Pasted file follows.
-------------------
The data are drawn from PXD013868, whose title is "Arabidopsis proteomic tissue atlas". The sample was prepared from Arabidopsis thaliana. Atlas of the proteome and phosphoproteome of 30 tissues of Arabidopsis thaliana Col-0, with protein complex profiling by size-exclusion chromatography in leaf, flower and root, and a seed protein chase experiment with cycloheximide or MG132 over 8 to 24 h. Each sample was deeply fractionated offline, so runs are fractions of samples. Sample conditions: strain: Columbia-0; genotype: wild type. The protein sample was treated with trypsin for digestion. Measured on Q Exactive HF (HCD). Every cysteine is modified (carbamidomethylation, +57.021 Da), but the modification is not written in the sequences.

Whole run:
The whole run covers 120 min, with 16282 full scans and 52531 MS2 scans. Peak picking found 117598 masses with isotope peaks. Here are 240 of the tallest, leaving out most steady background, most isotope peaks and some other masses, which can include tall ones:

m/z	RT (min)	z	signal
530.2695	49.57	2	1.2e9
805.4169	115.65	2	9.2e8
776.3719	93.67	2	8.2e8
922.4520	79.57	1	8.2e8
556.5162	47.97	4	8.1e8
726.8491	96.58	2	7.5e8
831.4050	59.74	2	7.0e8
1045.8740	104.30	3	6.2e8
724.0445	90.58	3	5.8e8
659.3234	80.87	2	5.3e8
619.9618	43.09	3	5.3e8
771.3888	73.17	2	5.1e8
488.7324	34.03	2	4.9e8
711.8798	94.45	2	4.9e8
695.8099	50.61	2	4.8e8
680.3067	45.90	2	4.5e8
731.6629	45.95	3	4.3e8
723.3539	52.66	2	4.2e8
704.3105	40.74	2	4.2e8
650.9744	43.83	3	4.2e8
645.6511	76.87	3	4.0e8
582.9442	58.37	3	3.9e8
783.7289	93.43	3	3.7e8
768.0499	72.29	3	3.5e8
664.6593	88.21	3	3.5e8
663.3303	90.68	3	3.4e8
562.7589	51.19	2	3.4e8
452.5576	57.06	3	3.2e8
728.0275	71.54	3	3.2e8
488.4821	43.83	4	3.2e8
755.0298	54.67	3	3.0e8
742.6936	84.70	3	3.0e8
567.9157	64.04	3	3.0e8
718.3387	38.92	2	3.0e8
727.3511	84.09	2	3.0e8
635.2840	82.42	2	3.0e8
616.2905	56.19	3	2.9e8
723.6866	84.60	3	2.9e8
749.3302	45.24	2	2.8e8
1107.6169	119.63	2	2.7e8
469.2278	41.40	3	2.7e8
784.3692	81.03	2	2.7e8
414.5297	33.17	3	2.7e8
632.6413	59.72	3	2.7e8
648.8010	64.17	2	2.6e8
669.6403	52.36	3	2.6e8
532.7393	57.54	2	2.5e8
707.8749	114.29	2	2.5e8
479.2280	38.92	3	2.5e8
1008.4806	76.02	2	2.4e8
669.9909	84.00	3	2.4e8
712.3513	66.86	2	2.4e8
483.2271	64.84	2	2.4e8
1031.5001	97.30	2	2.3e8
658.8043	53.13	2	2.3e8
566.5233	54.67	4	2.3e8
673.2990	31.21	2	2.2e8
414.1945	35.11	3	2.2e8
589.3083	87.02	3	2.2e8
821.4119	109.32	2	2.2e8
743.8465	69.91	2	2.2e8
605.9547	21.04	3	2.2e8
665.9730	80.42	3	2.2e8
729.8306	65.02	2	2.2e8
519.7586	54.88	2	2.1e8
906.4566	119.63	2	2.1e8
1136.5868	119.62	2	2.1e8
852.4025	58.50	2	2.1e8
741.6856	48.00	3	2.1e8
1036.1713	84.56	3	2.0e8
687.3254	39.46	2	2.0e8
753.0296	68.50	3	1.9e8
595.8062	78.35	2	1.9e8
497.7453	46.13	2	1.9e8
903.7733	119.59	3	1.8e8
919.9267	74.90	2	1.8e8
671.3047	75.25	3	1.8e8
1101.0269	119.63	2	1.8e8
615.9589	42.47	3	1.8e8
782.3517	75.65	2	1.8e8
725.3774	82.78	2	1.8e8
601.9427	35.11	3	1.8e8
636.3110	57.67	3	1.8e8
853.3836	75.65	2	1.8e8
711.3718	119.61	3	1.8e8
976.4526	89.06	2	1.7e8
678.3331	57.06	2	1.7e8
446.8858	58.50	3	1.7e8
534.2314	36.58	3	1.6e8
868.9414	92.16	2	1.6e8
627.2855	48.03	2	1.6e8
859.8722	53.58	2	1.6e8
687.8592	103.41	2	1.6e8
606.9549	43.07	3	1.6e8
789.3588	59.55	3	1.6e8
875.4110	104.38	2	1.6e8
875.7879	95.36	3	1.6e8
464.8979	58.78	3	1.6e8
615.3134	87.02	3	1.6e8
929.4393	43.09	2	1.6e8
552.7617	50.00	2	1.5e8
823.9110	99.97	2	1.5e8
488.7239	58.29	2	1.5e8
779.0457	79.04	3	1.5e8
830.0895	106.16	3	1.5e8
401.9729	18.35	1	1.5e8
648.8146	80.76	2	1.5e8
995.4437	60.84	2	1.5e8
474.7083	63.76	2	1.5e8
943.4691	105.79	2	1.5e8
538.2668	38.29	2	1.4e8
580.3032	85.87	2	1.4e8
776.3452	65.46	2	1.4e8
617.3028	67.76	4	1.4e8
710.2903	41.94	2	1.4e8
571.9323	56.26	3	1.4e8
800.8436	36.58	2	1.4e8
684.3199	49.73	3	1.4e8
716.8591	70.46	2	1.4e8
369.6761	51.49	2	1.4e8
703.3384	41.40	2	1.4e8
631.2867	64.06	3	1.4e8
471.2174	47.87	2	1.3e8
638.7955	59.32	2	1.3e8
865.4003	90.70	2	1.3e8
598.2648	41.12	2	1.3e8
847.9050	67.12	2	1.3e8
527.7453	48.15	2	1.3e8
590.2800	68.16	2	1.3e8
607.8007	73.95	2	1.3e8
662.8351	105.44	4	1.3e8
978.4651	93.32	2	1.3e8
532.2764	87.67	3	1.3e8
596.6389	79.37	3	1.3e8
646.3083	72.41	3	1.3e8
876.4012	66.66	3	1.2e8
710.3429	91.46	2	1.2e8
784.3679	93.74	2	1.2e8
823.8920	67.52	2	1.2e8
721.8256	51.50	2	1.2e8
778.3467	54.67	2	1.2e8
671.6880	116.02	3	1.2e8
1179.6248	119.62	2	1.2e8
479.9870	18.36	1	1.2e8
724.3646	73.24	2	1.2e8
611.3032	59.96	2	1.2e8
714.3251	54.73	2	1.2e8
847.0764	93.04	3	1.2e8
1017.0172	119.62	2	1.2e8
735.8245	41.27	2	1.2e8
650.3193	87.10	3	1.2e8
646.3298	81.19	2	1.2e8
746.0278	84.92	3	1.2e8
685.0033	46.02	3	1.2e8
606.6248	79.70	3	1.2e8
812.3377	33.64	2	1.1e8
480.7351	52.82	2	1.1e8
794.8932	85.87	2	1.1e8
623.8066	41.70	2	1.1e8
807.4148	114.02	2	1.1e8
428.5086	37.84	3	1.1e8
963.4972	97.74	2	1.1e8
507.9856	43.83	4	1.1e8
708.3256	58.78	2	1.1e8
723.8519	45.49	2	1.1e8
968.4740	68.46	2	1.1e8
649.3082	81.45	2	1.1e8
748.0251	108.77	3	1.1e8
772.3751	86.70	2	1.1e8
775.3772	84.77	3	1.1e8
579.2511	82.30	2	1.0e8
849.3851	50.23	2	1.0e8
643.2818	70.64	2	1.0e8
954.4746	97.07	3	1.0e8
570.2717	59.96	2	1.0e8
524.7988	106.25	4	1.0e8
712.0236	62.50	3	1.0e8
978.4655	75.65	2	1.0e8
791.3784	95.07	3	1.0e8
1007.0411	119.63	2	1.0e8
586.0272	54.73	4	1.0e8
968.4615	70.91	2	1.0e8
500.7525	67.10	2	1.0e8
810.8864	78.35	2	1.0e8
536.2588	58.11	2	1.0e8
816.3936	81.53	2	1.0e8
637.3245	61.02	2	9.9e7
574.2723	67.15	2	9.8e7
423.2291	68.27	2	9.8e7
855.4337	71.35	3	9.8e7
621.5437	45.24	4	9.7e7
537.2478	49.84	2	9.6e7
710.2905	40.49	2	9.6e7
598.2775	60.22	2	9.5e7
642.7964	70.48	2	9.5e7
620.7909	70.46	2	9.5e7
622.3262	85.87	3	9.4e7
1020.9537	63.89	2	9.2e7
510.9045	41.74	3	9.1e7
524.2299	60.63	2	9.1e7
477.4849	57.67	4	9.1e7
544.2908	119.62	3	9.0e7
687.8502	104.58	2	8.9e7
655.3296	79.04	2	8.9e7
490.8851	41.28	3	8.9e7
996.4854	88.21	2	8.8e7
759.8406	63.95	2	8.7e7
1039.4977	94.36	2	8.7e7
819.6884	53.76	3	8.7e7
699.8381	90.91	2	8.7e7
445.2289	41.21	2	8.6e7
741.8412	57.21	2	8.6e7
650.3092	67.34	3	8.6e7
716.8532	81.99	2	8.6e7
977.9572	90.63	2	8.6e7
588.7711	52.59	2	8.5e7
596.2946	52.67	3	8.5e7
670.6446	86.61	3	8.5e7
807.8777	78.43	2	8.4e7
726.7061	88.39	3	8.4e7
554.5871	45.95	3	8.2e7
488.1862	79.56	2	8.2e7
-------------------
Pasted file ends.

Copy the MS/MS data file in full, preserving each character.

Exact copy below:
The data are drawn from PXD013868, whose title is "Arabidopsis proteomic tissue atlas". The sample was prepared from Arabidopsis thaliana. Atlas of the proteome and phosphoproteome of 30 tissues of Arabidopsis thaliana Col-0, with protein complex profiling by size-exclusion chromatography in leaf, flower and root, and a seed protein chase experiment with cycloheximide or MG132 over 8 to 24 h. Each sample was deeply fractionated offline, so runs are fractions of samples. Sample conditions: strain: Columbia-0; genotype: wild type. The protein sample was treated with trypsin for digestion. Measured on Q Exactive HF (HCD). Every cysteine is modified (carbamidomethylation, +57.021 Da), but the modification is not written in the sequences.

Whole run:
The whole run covers 120 min, with 16282 full scans and 52531 MS2 scans. Peak picking found 117598 masses with isotope peaks. Here are 240 of the tallest, leaving out most steady background, most isotope peaks and some other masses, which can include tall ones:

m/z	RT (min)	z	signal
530.2695	49.57	2	1.2e9
805.4169	115.65	2	9.2e8
776.3719	93.67	2	8.2e8
922.4520	79.57	1	8.2e8
556.5162	47.97	4	8.1e8
726.8491	96.58	2	7.5e8
831.4050	59.74	2	7.0e8
1045.8740	104.30	3	6.2e8
724.0445	90.58	3	5.8e8
659.3234	80.87	2	5.3e8
619.9618	43.09	3	5.3e8
771.3888	73.17	2	5.1e8
488.7324	34.03	2	4.9e8
711.8798	94.45	2	4.9e8
695.8099	50.61	2	4.8e8
680.3067	45.90	2	4.5e8
731.6629	45.95	3	4.3e8
723.3539	52.66	2	4.2e8
704.3105	40.74	2	4.2e8
650.9744	43.83	3	4.2e8
645.6511	76.87	3	4.0e8
582.9442	58.37	3	3.9e8
783.7289	93.43	3	3.7e8
768.0499	72.29	3	3.5e8
664.6593	88.21	3	3.5e8
663.3303	90.68	3	3.4e8
562.7589	51.19	2	3.4e8
452.5576	57.06	3	3.2e8
728.0275	71.54	3	3.2e8
488.4821	43.83	4	3.2e8
755.0298	54.67	3	3.0e8
742.6936	84.70	3	3.0e8
567.9157	64.04	3	3.0e8
718.3387	38.92	2	3.0e8
727.3511	84.09	2	3.0e8
635.2840	82.42	2	3.0e8
616.2905	56.19	3	2.9e8
723.6866	84.60	3	2.9e8
749.3302	45.24	2	2.8e8
1107.6169	119.63	2	2.7e8
469.2278	41.40	3	2.7e8
784.3692	81.03	2	2.7e8
414.5297	33.17	3	2.7e8
632.6413	59.72	3	2.7e8
648.8010	64.17	2	2.6e8
669.6403	52.36	3	2.6e8
532.7393	57.54	2	2.5e8
707.8749	114.29	2	2.5e8
479.2280	38.92	3	2.5e8
1008.4806	76.02	2	2.4e8
669.9909	84.00	3	2.4e8
712.3513	66.86	2	2.4e8
483.2271	64.84	2	2.4e8
1031.5001	97.30	2	2.3e8
658.8043	53.13	2	2.3e8
566.5233	54.67	4	2.3e8
673.2990	31.21	2	2.2e8
414.1945	35.11	3	2.2e8
589.3083	87.02	3	2.2e8
821.4119	109.32	2	2.2e8
743.8465	69.91	2	2.2e8
605.9547	21.04	3	2.2e8
665.9730	80.42	3	2.2e8
729.8306	65.02	2	2.2e8
519.7586	54.88	2	2.1e8
906.4566	119.63	2	2.1e8
1136.5868	119.62	2	2.1e8
852.4025	58.50	2	2.1e8
741.6856	48.00	3	2.1e8
1036.1713	84.56	3	2.0e8
687.3254	39.46	2	2.0e8
753.0296	68.50	3	1.9e8
595.8062	78.35	2	1.9e8
497.7453	46.13	2	1.9e8
903.7733	119.59	3	1.8e8
919.9267	74.90	2	1.8e8
671.3047	75.25	3	1.8e8
1101.0269	119.63	2	1.8e8
615.9589	42.47	3	1.8e8
782.3517	75.65	2	1.8e8
725.3774	82.78	2	1.8e8
601.9427	35.11	3	1.8e8
636.3110	57.67	3	1.8e8
853.3836	75.65	2	1.8e8
711.3718	119.61	3	1.8e8
976.4526	89.06	2	1.7e8
678.3331	57.06	2	1.7e8
446.8858	58.50	3	1.7e8
534.2314	36.58	3	1.6e8
868.9414	92.16	2	1.6e8
627.2855	48.03	2	1.6e8
859.8722	53.58	2	1.6e8
687.8592	103.41	2	1.6e8
606.9549	43.07	3	1.6e8
789.3588	59.55	3	1.6e8
875.4110	104.38	2	1.6e8
875.7879	95.36	3	1.6e8
464.8979	58.78	3	1.6e8
615.3134	87.02	3	1.6e8
929.4393	43.09	2	1.6e8
552.7617	50.00	2	1.5e8
823.9110	99.97	2	1.5e8
488.7239	58.29	2	1.5e8
779.0457	79.04	3	1.5e8
830.0895	106.16	3	1.5e8
401.9729	18.35	1	1.5e8
648.8146	80.76	2	1.5e8
995.4437	60.84	2	1.5e8
474.7083	63.76	2	1.5e8
943.4691	105.79	2	1.5e8
538.2668	38.29	2	1.4e8
580.3032	85.87	2	1.4e8
776.3452	65.46	2	1.4e8
617.3028	67.76	4	1.4e8
710.2903	41.94	2	1.4e8
571.9323	56.26	3	1.4e8
800.8436	36.58	2	1.4e8
684.3199	49.73	3	1.4e8
716.8591	70.46	2	1.4e8
369.6761	51.49	2	1.4e8
703.3384	41.40	2	1.4e8
631.2867	64.06	3	1.4e8
471.2174	47.87	2	1.3e8
638.7955	59.32	2	1.3e8
865.4003	90.70	2	1.3e8
598.2648	41.12	2	1.3e8
847.9050	67.12	2	1.3e8
527.7453	48.15	2	1.3e8
590.2800	68.16	2	1.3e8
607.8007	73.95	2	1.3e8
662.8351	105.44	4	1.3e8
978.4651	93.32	2	1.3e8
532.2764	87.67	3	1.3e8
596.6389	79.37	3	1.3e8
646.3083	72.41	3	1.3e8
876.4012	66.66	3	1.2e8
710.3429	91.46	2	1.2e8
784.3679	93.74	2	1.2e8
823.8920	67.52	2	1.2e8
721.8256	51.50	2	1.2e8
778.3467	54.67	2	1.2e8
671.6880	116.02	3	1.2e8
1179.6248	119.62	2	1.2e8
479.9870	18.36	1	1.2e8
724.3646	73.24	2	1.2e8
611.3032	59.96	2	1.2e8
714.3251	54.73	2	1.2e8
847.0764	93.04	3	1.2e8
1017.0172	119.62	2	1.2e8
735.8245	41.27	2	1.2e8
650.3193	87.10	3	1.2e8
646.3298	81.19	2	1.2e8
746.0278	84.92	3	1.2e8
685.0033	46.02	3	1.2e8
606.6248	79.70	3	1.2e8
812.3377	33.64	2	1.1e8
480.7351	52.82	2	1.1e8
794.8932	85.87	2	1.1e8
623.8066	41.70	2	1.1e8
807.4148	114.02	2	1.1e8
428.5086	37.84	3	1.1e8
963.4972	97.74	2	1.1e8
507.9856	43.83	4	1.1e8
708.3256	58.78	2	1.1e8
723.8519	45.49	2	1.1e8
968.4740	68.46	2	1.1e8
649.3082	81.45	2	1.1e8
748.0251	108.77	3	1.1e8
772.3751	86.70	2	1.1e8
775.3772	84.77	3	1.1e8
579.2511	82.30	2	1.0e8
849.3851	50.23	2	1.0e8
643.2818	70.64	2	1.0e8
954.4746	97.07	3	1.0e8
570.2717	59.96	2	1.0e8
524.7988	106.25	4	1.0e8
712.0236	62.50	3	1.0e8
978.4655	75.65	2	1.0e8
791.3784	95.07	3	1.0e8
1007.0411	119.63	2	1.0e8
586.0272	54.73	4	1.0e8
968.4615	70.91	2	1.0e8
500.7525	67.10	2	1.0e8
810.8864	78.35	2	1.0e8
536.2588	58.11	2	1.0e8
816.3936	81.53	2	1.0e8
637.3245	61.02	2	9.9e7
574.2723	67.15	2	9.8e7
423.2291	68.27	2	9.8e7
855.4337	71.35	3	9.8e7
621.5437	45.24	4	9.7e7
537.2478	49.84	2	9.6e7
710.2905	40.49	2	9.6e7
598.2775	60.22	2	9.5e7
642.7964	70.48	2	9.5e7
620.7909	70.46	2	9.5e7
622.3262	85.87	3	9.4e7
1020.9537	63.89	2	9.2e7
510.9045	41.74	3	9.1e7
524.2299	60.63	2	9.1e7
477.4849	57.67	4	9.1e7
544.2908	119.62	3	9.0e7
687.8502	104.58	2	8.9e7
655.3296	79.04	2	8.9e7
490.8851	41.28	3	8.9e7
996.4854	88.21	2	8.8e7
759.8406	63.95	2	8.7e7
1039.4977	94.36	2	8.7e7
819.6884	53.76	3	8.7e7
699.8381	90.91	2	8.7e7
445.2289	41.21	2	8.6e7
741.8412	57.21	2	8.6e7
650.3092	67.34	3	8.6e7
716.8532	81.99	2	8.6e7
977.9572	90.63	2	8.6e7
588.7711	52.59	2	8.5e7
596.2946	52.67	3	8.5e7
670.6446	86.61	3	8.5e7
807.8777	78.43	2	8.4e7
726.7061	88.39	3	8.4e7
554.5871	45.95	3	8.2e7
488.1862	79.56	2	8.2e7